If the move was surprising, then that was nothing compared with Kiyonari’s speed on the S 1000 RR, the Japanese rider proving as fast as ever to mount a surprise bid for a fourth title.

In the end he couldn’t dislodge Shane Byrne from his perch, but seven wins and the runners-up spot proved what could be achieved with a little ‘outside box thinking’.

Josh Brookes

2011 - Honda Racing to Relentless Suzuki

Of all the top-line riders competing in BSB, Josh Brookes has certainly been the boldest with his career decisions over the past 15 years.

A two-time BSB title winner with different manufacturers (Yamaha and Ducati), we could have included Brookes’ recent switch to FHO Racing BMW from PBM Ducati in this ranking here.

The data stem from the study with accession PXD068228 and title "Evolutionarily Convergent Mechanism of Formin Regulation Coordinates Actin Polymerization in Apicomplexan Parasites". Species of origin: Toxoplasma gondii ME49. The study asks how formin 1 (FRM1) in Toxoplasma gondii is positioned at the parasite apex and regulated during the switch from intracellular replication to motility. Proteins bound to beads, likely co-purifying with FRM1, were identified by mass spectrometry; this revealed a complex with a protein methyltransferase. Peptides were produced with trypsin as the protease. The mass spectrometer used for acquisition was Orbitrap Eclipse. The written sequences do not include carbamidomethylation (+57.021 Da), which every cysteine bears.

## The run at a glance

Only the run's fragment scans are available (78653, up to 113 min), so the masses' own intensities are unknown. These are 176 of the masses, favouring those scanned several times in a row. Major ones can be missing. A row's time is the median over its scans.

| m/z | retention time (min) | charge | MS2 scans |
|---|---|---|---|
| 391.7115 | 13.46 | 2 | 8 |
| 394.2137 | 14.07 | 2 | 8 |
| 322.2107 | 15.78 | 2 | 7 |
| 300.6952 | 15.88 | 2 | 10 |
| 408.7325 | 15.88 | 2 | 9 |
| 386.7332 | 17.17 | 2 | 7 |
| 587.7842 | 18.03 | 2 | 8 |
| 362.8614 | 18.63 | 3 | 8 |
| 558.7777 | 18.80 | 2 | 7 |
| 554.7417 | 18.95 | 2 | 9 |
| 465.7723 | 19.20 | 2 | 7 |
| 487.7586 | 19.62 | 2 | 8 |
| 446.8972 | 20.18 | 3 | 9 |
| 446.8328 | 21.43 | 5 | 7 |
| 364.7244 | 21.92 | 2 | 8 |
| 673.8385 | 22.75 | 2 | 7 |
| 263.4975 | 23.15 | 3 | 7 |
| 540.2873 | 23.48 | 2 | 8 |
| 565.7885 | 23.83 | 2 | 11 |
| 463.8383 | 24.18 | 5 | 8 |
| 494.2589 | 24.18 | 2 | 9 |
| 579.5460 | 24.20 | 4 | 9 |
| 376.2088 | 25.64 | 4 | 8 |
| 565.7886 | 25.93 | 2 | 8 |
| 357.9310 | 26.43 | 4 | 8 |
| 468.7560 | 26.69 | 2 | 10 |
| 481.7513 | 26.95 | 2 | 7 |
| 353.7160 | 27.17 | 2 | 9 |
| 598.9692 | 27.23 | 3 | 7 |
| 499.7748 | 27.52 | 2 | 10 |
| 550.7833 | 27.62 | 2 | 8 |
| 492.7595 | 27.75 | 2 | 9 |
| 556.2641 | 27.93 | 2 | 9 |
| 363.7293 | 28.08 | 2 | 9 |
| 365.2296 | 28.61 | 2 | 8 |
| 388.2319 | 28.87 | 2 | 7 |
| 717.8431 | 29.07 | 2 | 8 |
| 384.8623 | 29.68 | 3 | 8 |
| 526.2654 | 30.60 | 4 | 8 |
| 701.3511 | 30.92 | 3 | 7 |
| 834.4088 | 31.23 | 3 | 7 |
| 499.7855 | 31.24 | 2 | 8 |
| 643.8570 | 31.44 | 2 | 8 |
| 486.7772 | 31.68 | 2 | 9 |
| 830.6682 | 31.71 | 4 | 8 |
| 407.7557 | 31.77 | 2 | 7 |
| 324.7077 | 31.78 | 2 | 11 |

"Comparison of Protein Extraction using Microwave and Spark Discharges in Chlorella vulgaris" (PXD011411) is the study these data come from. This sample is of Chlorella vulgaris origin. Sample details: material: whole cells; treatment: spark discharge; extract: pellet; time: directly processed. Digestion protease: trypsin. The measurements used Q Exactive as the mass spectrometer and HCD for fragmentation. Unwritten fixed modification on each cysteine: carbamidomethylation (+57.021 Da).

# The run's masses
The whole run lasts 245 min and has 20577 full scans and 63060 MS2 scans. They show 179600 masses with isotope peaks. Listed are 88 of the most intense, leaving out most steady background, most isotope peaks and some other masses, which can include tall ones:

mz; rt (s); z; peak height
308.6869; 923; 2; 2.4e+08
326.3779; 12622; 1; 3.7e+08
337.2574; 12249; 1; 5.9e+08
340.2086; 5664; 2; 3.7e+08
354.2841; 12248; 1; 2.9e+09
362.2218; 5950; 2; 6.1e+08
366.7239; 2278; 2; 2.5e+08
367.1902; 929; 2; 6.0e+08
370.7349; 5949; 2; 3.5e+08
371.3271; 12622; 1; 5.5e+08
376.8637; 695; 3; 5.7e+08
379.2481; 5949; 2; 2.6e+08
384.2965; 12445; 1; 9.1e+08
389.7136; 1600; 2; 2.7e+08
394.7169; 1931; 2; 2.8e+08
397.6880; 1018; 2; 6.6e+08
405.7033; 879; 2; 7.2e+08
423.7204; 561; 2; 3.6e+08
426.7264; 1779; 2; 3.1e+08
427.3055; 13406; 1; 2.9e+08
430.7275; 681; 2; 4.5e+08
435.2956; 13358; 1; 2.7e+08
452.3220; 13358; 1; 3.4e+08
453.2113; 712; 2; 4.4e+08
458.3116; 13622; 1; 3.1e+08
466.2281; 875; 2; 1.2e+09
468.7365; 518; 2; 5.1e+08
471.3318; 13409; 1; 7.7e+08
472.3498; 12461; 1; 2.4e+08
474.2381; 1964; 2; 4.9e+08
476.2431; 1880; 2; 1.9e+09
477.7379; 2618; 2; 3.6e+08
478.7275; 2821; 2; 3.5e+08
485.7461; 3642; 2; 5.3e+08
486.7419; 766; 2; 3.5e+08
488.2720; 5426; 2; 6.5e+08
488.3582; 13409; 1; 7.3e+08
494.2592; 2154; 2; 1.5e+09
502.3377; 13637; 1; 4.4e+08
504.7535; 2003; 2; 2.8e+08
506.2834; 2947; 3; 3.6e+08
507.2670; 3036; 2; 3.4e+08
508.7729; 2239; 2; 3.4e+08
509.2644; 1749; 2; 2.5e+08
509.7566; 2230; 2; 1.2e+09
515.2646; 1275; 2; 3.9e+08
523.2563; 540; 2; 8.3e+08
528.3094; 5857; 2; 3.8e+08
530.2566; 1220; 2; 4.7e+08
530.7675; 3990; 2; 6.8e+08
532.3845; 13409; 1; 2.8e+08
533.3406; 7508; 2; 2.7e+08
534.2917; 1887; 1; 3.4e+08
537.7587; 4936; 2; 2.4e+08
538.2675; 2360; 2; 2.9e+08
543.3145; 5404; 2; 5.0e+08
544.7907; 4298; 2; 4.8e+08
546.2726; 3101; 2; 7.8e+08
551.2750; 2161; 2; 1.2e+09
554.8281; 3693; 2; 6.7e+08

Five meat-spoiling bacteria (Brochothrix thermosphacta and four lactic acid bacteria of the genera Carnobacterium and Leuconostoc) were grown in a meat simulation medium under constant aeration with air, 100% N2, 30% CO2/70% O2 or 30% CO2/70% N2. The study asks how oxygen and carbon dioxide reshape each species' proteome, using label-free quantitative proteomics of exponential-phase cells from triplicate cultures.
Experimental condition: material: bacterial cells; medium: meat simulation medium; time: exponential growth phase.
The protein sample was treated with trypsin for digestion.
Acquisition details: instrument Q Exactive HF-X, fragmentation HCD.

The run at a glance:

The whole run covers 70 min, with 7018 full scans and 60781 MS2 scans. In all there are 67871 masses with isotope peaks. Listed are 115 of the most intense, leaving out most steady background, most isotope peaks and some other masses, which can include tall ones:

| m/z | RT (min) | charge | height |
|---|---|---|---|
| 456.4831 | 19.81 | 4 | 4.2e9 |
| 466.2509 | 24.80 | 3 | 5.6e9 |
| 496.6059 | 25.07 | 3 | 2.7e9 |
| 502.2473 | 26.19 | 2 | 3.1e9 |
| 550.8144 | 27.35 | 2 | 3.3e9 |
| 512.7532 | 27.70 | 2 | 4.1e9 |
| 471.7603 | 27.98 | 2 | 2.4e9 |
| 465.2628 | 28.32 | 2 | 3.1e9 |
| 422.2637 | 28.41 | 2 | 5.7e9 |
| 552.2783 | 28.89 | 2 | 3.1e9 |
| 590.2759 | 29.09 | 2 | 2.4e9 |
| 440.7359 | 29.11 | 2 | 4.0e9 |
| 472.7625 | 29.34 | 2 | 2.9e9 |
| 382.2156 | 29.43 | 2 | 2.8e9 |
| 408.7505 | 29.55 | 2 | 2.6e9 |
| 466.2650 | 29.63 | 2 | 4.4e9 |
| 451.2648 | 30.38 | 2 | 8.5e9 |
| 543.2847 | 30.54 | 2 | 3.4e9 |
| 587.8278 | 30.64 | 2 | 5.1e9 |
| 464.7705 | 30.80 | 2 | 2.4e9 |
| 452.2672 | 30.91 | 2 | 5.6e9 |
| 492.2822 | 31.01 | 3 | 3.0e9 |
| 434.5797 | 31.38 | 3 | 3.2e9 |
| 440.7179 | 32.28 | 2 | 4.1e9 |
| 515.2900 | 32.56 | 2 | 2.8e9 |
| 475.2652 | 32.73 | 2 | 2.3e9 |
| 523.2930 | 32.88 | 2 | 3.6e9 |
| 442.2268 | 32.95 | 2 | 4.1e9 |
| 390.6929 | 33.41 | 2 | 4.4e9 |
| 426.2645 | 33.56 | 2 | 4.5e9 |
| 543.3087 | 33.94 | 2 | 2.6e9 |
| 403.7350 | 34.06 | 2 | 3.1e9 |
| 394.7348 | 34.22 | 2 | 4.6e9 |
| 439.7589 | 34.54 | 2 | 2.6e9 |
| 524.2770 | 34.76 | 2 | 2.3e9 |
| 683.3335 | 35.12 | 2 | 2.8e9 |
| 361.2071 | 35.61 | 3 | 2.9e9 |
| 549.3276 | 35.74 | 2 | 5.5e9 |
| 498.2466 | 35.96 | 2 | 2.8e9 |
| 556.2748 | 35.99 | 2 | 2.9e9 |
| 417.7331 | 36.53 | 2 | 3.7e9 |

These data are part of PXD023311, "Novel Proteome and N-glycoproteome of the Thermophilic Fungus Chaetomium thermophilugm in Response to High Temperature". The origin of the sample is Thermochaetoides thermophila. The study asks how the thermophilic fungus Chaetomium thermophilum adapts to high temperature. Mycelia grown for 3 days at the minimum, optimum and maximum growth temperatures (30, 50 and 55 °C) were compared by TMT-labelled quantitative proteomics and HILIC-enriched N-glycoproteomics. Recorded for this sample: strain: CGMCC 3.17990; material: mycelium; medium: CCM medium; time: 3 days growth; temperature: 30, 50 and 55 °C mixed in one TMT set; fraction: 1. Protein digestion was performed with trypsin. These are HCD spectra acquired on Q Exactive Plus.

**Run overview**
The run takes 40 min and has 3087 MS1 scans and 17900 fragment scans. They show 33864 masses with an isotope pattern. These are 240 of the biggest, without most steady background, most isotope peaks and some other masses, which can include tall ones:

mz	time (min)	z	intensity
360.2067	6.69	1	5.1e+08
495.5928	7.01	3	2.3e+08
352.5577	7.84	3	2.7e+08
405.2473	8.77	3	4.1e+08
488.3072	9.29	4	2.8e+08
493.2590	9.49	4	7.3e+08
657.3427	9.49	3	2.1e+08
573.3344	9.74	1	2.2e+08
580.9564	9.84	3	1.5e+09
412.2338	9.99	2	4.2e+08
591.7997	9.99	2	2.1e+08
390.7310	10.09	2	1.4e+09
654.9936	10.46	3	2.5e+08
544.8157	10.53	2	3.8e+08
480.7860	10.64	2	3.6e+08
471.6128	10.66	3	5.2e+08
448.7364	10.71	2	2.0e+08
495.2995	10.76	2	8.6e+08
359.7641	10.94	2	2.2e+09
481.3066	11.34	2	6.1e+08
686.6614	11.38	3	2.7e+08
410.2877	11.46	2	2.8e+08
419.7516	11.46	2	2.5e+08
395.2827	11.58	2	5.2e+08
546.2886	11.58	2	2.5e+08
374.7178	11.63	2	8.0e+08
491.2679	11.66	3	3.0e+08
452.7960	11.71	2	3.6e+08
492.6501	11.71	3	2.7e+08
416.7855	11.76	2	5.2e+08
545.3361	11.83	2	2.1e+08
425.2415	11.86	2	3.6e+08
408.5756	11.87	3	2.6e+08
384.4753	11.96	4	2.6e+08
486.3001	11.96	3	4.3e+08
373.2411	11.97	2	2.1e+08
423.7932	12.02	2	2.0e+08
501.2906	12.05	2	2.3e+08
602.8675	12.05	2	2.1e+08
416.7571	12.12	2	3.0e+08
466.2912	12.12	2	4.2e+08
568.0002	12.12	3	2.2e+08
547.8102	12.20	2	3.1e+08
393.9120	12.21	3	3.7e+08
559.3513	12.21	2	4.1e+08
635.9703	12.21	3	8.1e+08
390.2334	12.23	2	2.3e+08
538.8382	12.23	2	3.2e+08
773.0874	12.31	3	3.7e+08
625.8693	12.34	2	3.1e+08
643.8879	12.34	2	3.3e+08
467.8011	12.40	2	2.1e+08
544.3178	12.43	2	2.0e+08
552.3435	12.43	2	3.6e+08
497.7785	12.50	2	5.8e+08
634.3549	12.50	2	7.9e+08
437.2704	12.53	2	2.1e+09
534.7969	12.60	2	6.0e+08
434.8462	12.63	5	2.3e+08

Instead though we’re going back to 2010-2011 to reminisce about Brookes surprise move from HM Plant Honda - with whom he’d just finished runner-up in 2010 - to Relentless TAS Racing Suzuki for 2011.

Indeed, while many had Brookes pegged as a title favourite with Honda for 2011, Brookes’ decision to take a punt on Suzuki seemed like a missed opportunity for the Australian. 

Whether it was or not we’ll never know, but while he came close in the three years he spent with Suzuki, it would take another bold step over to Yamaha for Brookes to eventual secure that elusive first crown in 2015.

Glenn Irwin, BeerMonster Ducati, Ducati Panigale V4 R, 2023 BSB, Cadwell Park, action [credit - Tim Keeton Impact Images]

Glenn Irwin

2023 - Honda Racing to Paul Bird Ducati